San Franciscans passed Proposition C by nearly 20 points on Tuesday, but now the city’s chief accounting officer says that SF may have to hold off on enforcing it in anticipation of an incoming lawsuit.
Proposition C levels an average 0.5 percent gross receipts tax on San Francisco businesses that pull in more than $50 million annually. City Hall economist Ted Egan predicts it could generate up to $300 million annually, which the proposition earmarks for homeless-relief programs.
But on Wednesday, City Controller Ben Rosenfield sent a letter to Mayor London Breed and the Board of Supervisors (a copy published by the San Francisco Chronicle) warning of stormy seas for Proposition C now that it’s passed:
The city is currently in court to resolve whether two voter initiative taxes on the June 2018 ballot required approval by a simple majority or two-thirds of voters. Should Proposition C receive less than a two-thirds vote, it would likely become part of legal proceedings involving similar issues. [...]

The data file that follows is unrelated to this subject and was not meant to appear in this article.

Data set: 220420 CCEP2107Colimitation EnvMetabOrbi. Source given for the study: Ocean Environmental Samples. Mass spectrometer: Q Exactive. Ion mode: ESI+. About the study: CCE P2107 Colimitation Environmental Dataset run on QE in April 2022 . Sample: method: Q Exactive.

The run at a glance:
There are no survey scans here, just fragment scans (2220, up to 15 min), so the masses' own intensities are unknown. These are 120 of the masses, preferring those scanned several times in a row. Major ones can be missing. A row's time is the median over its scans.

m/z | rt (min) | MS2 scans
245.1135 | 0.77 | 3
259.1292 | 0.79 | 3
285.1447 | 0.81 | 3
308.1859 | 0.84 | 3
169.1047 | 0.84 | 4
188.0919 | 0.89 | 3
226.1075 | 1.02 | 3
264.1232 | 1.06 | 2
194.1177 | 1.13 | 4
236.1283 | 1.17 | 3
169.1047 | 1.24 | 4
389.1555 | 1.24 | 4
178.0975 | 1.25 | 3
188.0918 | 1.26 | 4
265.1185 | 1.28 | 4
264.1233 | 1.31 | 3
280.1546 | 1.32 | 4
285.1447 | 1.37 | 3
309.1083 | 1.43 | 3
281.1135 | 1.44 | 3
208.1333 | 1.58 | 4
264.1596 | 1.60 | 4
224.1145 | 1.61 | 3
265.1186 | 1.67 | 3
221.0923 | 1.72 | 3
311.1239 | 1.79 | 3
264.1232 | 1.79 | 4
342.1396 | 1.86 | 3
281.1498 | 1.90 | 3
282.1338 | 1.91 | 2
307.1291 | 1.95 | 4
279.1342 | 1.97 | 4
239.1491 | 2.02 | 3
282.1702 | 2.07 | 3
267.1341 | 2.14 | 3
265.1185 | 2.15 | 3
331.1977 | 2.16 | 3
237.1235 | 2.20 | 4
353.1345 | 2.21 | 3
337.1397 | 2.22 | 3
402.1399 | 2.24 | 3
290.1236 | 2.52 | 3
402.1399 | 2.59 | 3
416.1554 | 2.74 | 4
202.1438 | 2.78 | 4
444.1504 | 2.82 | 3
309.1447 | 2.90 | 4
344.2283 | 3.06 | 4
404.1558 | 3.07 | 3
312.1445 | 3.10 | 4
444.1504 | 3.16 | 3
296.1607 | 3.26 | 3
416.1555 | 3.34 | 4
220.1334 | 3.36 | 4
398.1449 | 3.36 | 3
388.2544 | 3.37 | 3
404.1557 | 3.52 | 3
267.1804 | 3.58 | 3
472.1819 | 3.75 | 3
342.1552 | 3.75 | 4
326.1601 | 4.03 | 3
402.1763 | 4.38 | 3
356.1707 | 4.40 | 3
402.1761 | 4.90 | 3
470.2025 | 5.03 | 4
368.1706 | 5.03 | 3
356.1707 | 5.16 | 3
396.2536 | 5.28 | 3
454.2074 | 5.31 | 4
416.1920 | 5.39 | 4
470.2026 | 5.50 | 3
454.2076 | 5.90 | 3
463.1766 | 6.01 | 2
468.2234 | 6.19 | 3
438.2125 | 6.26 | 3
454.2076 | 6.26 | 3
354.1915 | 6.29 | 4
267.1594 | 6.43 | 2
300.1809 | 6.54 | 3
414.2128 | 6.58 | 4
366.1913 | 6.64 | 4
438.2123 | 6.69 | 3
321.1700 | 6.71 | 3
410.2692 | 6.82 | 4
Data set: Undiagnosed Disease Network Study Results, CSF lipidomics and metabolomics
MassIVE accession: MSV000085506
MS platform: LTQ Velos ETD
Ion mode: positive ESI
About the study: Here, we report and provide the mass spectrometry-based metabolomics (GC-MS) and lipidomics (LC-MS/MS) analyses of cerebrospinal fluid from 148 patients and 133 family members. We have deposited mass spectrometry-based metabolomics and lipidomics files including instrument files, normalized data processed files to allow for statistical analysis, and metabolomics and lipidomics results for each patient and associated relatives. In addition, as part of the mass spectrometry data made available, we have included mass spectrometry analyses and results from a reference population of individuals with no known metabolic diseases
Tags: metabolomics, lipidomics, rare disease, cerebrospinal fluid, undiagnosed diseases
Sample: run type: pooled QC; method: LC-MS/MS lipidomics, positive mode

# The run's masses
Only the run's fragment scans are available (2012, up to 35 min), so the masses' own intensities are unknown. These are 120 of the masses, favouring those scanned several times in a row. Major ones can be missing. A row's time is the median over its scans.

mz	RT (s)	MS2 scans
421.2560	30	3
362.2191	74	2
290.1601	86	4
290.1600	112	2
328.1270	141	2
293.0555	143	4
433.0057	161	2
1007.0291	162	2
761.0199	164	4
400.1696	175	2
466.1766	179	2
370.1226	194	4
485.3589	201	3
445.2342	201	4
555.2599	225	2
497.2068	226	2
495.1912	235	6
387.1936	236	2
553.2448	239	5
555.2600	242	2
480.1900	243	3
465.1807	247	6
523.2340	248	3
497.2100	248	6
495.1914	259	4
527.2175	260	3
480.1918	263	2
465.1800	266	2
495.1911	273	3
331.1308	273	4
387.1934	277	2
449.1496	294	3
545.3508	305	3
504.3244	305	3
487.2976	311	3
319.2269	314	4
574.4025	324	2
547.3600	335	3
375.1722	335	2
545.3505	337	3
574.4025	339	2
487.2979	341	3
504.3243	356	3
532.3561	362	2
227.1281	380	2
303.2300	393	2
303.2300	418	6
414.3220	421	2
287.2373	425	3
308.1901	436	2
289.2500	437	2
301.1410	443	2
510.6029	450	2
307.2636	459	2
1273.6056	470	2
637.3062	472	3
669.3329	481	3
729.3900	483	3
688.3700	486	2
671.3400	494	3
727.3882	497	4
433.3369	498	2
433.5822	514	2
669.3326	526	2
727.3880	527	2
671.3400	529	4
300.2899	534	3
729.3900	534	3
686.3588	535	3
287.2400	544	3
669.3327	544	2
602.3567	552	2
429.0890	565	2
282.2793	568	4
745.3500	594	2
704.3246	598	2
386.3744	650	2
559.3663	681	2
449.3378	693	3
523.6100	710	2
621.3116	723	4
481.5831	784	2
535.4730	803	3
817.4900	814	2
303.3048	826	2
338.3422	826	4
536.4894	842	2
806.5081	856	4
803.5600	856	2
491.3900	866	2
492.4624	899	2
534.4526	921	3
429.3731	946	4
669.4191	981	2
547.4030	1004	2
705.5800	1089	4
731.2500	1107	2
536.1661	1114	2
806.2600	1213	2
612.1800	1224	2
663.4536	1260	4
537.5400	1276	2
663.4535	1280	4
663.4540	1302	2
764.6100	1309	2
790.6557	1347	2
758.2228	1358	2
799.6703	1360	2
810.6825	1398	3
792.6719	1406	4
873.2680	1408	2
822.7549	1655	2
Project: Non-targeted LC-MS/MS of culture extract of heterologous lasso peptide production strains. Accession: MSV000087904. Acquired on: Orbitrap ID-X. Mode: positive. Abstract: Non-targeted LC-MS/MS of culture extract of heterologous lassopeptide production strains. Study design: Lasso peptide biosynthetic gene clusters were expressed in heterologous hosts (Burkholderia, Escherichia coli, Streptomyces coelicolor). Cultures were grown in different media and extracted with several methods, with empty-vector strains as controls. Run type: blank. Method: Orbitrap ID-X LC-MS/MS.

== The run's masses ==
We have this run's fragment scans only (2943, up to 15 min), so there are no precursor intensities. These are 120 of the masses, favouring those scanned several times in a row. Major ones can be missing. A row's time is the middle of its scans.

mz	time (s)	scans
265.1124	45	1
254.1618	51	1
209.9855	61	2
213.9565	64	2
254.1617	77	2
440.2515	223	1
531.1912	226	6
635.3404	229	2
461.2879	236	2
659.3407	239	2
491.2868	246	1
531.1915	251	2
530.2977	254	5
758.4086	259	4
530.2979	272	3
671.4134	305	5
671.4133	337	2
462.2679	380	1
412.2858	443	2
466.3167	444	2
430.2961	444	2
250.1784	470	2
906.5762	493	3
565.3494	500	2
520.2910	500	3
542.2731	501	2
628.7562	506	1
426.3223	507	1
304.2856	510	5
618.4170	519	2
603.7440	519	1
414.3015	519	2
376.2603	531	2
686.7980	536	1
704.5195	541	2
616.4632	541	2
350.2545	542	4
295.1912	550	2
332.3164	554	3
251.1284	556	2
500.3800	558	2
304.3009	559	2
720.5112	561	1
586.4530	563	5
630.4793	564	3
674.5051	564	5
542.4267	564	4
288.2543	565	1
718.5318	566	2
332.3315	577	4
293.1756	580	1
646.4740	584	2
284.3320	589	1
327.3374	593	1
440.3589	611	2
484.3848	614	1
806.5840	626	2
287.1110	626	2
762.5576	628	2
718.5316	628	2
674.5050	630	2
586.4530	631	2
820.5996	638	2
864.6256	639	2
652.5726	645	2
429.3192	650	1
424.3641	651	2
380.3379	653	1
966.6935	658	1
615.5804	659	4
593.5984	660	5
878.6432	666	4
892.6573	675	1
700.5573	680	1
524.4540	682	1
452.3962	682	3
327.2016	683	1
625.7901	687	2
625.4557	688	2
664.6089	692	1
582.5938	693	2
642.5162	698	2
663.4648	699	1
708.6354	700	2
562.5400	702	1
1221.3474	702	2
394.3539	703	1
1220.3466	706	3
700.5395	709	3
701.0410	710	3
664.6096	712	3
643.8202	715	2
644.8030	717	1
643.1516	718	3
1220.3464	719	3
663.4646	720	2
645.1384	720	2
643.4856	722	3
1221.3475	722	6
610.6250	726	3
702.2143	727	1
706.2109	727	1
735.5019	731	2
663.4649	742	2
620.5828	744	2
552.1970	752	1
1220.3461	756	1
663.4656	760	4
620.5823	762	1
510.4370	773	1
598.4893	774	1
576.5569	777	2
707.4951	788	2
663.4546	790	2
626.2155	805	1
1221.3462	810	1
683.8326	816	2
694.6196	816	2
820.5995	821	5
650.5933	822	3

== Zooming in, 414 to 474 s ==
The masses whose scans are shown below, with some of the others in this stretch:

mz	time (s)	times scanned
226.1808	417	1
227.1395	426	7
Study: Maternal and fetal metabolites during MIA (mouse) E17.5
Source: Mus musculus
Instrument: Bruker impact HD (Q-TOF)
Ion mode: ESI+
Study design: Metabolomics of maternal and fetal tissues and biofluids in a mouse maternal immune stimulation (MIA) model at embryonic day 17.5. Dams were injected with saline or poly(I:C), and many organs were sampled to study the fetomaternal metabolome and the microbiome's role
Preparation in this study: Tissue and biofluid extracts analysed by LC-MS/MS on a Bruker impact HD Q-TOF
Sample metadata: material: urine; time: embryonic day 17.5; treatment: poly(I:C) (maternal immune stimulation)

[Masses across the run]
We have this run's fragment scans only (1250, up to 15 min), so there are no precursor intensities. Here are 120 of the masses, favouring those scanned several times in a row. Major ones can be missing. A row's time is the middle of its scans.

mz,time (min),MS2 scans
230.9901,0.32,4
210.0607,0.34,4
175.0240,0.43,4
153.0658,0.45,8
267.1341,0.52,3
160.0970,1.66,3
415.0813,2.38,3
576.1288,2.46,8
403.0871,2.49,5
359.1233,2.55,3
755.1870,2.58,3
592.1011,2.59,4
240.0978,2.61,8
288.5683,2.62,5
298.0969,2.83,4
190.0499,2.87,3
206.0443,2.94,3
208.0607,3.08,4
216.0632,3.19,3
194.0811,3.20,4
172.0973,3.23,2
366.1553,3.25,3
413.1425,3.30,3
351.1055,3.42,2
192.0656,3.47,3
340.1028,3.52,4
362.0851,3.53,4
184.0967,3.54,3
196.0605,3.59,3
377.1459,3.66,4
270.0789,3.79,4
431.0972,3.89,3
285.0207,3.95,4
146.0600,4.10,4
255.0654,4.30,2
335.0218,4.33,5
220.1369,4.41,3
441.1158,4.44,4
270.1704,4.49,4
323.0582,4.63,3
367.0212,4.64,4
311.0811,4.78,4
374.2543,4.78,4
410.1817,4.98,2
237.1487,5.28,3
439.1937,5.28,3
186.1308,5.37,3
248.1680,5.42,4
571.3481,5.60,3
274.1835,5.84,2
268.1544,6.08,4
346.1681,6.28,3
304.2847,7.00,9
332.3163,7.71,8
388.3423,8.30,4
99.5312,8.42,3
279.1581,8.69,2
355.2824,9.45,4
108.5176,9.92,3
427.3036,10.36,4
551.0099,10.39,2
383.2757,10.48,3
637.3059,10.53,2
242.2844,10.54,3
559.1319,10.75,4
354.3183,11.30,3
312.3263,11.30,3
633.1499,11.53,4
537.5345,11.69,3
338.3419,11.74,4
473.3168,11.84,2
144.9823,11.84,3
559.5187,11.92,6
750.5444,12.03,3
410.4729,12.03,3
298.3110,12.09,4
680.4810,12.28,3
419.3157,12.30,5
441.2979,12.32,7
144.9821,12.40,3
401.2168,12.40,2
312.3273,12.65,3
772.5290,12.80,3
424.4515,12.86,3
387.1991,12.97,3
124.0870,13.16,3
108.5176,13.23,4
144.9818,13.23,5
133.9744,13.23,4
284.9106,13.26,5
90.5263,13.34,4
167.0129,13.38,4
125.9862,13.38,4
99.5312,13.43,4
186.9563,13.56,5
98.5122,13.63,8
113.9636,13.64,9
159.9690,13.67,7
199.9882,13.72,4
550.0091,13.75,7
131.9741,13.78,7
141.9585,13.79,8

Should Proposition C fall short of approval by two-thirds of voters [...] my office would not be able to certify these funds given current legal uncertainties associated with the measure.
The legal haze stems from California’s constitution, which includes arcana about certain types of taxes and designates some as requiring two-thirds of the vote to pass and some as needing a simple majority.
Rosenfield’s letter refers to an ongoing suit over a June ballot measure (also called Proposition C) that put a tax on commercial rents to fund education.
Although no legal action has happened yet around the latest Proposition C, the No On C campaign released a fairly transparent statement on Wednesday predicting that City Hall won't “see a penny” of the projected funds and citing the two-thirds rule.
Salesforce CEO Marc Benioff, whose loud public advocacy and multi-million investment in Proposition C likely did a lot to buoy it to a Tuesday win, continued to cheerlead the initiative, dismissing legal threats at a Wednesday press conference and urging the city to start collecting.